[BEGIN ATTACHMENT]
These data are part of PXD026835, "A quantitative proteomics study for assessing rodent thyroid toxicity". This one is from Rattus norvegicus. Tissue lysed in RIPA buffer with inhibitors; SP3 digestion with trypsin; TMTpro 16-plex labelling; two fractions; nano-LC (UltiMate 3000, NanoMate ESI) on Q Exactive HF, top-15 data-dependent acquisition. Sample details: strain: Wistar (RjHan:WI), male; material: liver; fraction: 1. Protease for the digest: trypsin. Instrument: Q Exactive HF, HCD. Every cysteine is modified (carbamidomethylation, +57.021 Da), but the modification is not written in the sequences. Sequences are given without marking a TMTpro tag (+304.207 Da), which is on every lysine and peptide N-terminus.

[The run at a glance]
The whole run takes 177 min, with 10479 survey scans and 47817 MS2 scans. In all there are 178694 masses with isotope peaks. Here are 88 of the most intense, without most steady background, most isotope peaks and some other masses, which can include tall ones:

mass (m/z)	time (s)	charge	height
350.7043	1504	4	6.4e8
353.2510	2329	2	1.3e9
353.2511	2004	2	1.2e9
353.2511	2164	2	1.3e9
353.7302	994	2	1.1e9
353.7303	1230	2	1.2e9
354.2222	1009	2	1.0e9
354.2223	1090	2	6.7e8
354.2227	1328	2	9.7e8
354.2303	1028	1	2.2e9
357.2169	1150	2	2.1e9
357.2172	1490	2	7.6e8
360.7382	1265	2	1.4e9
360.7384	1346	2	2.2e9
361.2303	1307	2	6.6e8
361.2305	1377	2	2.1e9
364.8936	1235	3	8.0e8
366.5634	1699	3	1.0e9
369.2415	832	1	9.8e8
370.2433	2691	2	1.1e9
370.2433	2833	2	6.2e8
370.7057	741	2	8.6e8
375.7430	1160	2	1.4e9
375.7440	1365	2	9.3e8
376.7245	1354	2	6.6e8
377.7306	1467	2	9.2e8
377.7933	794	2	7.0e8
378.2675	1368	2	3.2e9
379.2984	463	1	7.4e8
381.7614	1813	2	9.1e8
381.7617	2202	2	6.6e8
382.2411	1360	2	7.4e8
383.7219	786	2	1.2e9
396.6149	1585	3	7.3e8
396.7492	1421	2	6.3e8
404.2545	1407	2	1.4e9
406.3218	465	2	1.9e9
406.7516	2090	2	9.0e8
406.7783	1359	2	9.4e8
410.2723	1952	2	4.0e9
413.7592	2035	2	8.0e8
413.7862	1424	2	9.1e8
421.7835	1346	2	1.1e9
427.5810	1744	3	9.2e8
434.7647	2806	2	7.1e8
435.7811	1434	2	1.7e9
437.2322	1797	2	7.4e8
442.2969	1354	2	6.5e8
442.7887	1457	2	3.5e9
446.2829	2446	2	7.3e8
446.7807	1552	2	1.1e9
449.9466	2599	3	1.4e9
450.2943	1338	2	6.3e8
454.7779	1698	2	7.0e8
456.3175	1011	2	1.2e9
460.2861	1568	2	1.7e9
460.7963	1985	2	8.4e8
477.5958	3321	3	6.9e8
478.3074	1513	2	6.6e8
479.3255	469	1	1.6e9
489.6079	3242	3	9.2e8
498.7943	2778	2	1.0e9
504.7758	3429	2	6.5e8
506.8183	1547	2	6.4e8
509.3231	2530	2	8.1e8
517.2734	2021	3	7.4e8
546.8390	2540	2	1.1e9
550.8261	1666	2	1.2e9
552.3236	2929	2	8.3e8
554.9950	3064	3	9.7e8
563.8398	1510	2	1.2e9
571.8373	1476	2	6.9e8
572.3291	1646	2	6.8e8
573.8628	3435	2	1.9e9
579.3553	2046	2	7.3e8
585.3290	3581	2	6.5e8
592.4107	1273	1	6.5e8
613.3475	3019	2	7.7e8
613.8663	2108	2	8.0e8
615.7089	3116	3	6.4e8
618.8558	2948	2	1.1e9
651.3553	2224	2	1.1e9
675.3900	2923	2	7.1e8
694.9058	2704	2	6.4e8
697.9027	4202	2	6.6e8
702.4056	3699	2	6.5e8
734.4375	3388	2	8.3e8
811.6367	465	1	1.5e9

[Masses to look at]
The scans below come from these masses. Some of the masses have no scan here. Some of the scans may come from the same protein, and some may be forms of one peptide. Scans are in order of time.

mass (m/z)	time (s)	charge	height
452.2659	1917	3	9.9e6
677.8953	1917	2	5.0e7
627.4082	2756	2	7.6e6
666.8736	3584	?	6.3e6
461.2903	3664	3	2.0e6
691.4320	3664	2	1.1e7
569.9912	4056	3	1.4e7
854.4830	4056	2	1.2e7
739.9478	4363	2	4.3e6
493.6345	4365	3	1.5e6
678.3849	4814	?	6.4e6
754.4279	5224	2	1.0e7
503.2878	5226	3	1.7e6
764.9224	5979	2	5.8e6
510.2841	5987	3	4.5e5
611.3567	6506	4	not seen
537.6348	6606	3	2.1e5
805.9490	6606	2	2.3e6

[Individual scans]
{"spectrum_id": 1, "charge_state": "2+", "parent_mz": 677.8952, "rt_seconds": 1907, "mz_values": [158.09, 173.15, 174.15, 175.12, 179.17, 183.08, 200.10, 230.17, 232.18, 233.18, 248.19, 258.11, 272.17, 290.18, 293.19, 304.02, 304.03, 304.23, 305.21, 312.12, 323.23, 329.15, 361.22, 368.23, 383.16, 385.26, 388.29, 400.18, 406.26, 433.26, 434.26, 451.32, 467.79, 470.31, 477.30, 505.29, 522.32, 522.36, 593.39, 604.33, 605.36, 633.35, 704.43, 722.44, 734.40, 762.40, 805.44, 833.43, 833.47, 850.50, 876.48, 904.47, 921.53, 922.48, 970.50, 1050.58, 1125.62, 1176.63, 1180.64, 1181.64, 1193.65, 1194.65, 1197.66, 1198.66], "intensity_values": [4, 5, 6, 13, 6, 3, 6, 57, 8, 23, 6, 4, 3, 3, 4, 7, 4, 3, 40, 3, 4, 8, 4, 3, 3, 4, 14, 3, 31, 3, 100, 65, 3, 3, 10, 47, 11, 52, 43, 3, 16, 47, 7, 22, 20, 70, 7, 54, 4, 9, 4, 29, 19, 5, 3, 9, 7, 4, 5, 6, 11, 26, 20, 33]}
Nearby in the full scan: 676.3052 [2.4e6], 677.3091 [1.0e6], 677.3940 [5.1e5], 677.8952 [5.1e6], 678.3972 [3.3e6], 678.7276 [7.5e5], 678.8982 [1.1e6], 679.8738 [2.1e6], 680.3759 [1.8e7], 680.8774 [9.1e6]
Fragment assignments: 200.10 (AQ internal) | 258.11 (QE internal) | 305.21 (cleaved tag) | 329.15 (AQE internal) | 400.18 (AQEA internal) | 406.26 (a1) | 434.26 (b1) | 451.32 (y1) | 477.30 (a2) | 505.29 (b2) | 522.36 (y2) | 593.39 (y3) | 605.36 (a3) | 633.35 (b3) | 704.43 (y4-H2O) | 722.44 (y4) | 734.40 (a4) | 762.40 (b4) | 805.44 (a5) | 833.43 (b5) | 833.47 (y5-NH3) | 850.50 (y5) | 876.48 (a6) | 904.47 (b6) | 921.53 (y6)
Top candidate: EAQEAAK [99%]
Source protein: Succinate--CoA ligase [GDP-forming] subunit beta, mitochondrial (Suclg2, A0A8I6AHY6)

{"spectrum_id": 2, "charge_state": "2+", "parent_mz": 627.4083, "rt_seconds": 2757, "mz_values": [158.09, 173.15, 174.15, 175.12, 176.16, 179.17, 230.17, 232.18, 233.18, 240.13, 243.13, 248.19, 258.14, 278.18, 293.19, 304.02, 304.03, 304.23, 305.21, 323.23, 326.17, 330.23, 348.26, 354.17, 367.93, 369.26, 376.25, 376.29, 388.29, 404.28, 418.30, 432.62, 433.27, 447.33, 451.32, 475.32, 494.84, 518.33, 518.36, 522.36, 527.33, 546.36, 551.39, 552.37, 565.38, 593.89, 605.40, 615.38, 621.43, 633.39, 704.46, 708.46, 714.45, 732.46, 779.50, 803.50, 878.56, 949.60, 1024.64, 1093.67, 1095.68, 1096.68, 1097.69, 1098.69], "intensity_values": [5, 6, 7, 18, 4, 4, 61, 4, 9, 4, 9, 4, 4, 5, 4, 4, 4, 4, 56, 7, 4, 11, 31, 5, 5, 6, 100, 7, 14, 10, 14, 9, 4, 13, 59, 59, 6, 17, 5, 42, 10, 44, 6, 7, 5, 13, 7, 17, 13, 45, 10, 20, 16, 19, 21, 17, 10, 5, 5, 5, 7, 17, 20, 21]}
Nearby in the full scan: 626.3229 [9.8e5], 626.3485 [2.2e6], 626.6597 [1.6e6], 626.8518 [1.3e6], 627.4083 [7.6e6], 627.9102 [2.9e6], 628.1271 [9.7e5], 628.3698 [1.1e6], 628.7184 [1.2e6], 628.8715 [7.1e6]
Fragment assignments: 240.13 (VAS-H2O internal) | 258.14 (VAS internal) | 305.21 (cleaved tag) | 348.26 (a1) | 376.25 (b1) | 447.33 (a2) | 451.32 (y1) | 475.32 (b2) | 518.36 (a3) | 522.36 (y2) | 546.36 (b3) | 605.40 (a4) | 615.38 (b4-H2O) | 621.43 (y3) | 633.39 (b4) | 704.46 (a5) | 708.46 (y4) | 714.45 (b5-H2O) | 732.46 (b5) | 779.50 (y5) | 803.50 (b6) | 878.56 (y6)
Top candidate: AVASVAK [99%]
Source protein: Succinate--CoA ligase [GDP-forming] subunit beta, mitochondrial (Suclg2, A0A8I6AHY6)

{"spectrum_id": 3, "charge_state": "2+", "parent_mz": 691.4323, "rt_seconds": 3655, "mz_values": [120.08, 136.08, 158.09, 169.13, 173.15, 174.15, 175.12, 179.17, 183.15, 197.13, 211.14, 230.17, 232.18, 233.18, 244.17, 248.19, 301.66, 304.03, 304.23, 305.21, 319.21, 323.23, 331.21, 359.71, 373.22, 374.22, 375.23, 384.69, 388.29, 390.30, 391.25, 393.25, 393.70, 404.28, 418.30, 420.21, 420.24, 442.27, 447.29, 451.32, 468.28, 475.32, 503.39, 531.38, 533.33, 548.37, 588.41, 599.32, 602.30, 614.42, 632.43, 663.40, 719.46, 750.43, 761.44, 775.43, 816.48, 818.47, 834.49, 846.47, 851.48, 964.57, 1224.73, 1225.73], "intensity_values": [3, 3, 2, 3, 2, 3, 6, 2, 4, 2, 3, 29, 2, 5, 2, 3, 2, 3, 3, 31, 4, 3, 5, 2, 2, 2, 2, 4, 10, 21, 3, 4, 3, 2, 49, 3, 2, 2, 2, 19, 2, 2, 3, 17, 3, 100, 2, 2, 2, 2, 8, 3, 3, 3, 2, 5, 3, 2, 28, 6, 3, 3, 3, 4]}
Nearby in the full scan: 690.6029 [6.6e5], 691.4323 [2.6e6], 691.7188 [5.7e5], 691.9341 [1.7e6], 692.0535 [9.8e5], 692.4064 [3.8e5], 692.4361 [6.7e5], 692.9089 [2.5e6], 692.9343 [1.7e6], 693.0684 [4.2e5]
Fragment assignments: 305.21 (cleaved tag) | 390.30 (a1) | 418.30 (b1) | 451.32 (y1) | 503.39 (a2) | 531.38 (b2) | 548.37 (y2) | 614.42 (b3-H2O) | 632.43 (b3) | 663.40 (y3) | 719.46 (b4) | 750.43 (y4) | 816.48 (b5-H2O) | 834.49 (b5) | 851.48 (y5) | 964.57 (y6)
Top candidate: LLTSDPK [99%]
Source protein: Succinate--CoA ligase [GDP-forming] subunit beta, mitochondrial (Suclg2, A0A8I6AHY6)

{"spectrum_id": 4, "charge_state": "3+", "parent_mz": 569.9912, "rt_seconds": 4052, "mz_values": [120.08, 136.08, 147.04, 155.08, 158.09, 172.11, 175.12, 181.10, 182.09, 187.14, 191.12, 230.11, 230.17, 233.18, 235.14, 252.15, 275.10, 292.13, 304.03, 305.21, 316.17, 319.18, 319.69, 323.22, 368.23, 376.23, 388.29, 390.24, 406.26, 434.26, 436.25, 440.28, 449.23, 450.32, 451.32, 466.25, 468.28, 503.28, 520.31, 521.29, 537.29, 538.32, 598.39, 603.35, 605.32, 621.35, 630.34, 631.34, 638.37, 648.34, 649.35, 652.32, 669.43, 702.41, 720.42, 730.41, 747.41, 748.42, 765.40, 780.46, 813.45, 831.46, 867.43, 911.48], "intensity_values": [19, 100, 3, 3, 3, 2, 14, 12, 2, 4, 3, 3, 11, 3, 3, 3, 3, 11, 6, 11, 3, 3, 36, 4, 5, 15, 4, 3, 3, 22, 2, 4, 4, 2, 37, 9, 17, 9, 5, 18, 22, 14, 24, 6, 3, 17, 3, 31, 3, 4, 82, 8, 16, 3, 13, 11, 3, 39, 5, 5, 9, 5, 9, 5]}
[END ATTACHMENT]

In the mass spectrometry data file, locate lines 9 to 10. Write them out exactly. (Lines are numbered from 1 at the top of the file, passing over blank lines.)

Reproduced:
353.7302	994	2	1.1e9
353.7303	1230	2	1.2e9